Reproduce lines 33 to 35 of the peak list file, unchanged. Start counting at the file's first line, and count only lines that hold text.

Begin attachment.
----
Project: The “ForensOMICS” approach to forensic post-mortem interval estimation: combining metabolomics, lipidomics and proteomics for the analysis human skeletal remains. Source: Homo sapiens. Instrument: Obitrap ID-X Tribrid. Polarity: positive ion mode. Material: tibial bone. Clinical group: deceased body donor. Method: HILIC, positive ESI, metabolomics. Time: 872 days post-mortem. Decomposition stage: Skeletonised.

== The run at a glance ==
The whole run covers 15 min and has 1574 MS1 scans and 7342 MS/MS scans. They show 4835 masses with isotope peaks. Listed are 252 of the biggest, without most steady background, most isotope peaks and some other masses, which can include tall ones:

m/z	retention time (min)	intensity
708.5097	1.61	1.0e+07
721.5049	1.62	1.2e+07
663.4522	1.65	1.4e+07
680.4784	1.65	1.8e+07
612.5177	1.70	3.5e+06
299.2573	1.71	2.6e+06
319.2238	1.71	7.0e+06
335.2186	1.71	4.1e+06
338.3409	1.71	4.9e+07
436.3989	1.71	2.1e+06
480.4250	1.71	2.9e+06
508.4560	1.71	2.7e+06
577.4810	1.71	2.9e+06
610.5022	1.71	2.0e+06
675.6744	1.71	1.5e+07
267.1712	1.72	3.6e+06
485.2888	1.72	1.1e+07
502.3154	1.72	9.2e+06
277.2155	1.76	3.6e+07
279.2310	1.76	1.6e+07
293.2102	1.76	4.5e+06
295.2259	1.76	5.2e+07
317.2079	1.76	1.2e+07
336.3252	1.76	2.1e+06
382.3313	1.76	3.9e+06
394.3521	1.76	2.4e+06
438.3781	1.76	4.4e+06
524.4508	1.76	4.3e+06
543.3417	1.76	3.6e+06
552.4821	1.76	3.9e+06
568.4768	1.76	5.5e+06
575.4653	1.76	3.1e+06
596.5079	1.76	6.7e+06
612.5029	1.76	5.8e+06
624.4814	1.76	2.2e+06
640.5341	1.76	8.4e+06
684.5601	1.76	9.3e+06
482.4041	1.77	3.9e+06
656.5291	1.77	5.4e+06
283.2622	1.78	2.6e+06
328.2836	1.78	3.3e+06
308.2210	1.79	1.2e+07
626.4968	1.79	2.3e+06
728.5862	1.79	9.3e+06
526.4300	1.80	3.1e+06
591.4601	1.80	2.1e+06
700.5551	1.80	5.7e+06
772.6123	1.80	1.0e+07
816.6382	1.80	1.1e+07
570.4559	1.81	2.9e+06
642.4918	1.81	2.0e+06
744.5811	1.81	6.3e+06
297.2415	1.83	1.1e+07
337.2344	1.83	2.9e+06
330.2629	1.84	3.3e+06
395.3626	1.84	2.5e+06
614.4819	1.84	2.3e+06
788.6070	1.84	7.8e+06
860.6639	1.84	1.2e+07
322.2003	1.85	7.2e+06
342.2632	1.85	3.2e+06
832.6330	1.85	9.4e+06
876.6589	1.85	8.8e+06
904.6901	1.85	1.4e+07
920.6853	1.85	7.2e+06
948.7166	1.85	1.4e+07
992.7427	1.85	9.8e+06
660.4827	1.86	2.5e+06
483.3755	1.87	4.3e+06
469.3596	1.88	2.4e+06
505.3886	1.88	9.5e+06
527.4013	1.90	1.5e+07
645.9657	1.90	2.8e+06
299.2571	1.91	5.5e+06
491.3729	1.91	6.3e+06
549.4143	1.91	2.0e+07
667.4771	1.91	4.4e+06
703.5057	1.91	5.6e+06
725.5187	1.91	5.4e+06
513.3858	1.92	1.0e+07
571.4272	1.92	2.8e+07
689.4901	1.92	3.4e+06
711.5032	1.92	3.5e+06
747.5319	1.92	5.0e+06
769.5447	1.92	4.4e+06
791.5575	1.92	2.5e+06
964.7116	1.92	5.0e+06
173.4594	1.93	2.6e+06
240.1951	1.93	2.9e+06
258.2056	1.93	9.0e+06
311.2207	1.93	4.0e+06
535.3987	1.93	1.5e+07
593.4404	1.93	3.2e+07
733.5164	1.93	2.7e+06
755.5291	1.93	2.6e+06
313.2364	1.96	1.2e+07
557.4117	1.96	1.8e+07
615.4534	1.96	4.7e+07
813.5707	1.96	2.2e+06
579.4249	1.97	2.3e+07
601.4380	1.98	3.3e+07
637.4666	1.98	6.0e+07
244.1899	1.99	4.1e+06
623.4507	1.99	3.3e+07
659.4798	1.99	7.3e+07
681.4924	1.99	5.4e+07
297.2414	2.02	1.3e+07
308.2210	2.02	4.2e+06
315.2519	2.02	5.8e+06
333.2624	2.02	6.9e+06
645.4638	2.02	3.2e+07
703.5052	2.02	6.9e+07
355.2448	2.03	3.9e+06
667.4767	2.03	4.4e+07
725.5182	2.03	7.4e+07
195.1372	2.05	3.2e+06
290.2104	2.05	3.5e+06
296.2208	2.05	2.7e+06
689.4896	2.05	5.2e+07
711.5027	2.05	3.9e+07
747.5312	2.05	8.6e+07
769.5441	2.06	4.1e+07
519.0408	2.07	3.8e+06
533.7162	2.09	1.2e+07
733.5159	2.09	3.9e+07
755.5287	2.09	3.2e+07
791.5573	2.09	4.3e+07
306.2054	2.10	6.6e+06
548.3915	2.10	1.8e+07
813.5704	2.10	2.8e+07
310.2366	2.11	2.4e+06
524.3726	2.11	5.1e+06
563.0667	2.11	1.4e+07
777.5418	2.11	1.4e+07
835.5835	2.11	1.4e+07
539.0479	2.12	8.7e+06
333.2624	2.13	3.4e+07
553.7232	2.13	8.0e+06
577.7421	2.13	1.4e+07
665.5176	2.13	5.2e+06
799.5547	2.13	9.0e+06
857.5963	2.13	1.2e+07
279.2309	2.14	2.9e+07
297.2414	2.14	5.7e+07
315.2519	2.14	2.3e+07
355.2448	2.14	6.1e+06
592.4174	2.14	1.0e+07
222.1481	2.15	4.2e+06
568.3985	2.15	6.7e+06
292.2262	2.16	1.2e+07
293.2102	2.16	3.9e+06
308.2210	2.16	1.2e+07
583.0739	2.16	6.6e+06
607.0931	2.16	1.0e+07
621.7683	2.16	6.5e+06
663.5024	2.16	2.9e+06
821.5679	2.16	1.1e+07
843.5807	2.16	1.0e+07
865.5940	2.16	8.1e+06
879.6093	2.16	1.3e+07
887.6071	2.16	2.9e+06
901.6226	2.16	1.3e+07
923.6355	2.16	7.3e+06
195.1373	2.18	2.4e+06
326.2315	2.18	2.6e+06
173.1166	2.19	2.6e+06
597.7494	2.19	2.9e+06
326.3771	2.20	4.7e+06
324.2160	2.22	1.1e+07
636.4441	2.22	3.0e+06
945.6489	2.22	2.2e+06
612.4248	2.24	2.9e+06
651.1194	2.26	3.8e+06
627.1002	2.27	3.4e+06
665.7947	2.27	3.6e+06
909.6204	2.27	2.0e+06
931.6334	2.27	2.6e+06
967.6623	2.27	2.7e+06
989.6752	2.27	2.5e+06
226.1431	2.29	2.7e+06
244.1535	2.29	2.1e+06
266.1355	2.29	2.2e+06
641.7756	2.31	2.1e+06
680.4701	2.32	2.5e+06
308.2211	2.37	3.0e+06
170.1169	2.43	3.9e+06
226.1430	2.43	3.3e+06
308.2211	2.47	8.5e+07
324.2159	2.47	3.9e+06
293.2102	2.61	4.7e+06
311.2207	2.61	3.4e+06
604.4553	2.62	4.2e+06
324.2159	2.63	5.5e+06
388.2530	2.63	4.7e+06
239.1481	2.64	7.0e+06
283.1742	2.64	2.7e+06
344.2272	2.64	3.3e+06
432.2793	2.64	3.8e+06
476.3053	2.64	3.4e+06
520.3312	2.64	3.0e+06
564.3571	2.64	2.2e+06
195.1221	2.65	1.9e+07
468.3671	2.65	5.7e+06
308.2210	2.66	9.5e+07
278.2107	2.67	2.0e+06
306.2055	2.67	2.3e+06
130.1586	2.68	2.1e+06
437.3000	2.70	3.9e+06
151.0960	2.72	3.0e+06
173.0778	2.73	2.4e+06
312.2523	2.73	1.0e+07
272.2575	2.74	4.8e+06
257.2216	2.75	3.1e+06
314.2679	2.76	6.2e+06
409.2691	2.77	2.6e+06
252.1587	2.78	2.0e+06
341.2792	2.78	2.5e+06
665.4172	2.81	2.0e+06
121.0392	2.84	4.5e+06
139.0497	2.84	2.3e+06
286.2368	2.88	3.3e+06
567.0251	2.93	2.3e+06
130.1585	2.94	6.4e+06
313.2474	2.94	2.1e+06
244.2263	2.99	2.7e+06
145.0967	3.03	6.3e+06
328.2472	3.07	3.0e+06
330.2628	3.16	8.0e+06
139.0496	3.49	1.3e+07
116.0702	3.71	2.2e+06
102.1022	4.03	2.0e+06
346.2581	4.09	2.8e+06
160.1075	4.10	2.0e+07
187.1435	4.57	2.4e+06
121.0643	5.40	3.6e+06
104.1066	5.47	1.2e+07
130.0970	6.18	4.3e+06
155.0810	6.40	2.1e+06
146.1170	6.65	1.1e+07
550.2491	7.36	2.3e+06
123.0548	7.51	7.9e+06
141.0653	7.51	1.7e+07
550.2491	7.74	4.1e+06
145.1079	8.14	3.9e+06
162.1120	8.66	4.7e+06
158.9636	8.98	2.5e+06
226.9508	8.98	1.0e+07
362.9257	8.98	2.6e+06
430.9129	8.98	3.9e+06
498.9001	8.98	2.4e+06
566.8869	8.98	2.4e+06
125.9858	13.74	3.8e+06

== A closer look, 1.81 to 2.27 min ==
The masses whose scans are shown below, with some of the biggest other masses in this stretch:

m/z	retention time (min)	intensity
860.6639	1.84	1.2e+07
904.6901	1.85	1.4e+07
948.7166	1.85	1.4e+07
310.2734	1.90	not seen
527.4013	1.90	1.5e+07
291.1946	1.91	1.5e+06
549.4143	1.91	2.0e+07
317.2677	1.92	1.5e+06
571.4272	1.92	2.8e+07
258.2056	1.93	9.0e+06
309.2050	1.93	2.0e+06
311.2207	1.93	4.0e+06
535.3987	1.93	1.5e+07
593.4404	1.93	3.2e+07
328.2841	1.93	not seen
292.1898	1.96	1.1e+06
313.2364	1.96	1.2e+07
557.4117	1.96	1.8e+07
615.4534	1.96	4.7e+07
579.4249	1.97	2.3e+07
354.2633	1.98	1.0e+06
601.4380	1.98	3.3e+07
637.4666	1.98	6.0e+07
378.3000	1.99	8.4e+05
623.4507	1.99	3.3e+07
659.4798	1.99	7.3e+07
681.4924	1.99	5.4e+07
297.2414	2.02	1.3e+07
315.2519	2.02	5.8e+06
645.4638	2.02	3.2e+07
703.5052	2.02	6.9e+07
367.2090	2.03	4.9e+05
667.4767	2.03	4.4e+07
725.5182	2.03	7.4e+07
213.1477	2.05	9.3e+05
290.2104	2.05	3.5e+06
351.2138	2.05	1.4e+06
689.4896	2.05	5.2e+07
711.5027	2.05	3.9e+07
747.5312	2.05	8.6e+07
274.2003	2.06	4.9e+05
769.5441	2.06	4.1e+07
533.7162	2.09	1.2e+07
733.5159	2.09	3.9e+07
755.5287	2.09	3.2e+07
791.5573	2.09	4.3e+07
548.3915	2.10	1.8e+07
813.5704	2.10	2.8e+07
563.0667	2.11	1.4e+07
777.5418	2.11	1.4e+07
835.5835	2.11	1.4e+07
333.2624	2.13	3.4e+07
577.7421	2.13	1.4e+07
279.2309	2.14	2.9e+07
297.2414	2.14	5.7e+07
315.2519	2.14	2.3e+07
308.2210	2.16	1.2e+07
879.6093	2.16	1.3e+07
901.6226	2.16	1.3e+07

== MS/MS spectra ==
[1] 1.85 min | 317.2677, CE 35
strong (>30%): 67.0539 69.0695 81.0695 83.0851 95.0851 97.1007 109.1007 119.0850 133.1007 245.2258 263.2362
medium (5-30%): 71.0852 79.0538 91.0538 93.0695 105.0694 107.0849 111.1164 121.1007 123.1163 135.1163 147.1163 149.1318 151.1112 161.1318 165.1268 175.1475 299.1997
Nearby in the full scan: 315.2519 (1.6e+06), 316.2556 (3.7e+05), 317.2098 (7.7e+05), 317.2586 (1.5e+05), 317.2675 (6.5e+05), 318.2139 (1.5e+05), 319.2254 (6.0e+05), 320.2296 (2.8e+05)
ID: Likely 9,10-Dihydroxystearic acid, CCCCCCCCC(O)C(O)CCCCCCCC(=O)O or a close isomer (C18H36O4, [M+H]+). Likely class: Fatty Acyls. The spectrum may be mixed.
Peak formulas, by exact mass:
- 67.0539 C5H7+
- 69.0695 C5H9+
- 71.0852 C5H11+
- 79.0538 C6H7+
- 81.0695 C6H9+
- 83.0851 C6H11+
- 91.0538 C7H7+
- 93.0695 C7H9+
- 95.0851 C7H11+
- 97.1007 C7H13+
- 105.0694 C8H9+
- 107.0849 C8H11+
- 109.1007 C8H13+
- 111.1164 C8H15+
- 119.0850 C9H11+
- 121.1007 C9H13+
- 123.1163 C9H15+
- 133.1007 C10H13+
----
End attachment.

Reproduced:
543.3417	1.76	3.6e+06
552.4821	1.76	3.9e+06
568.4768	1.76	5.5e+06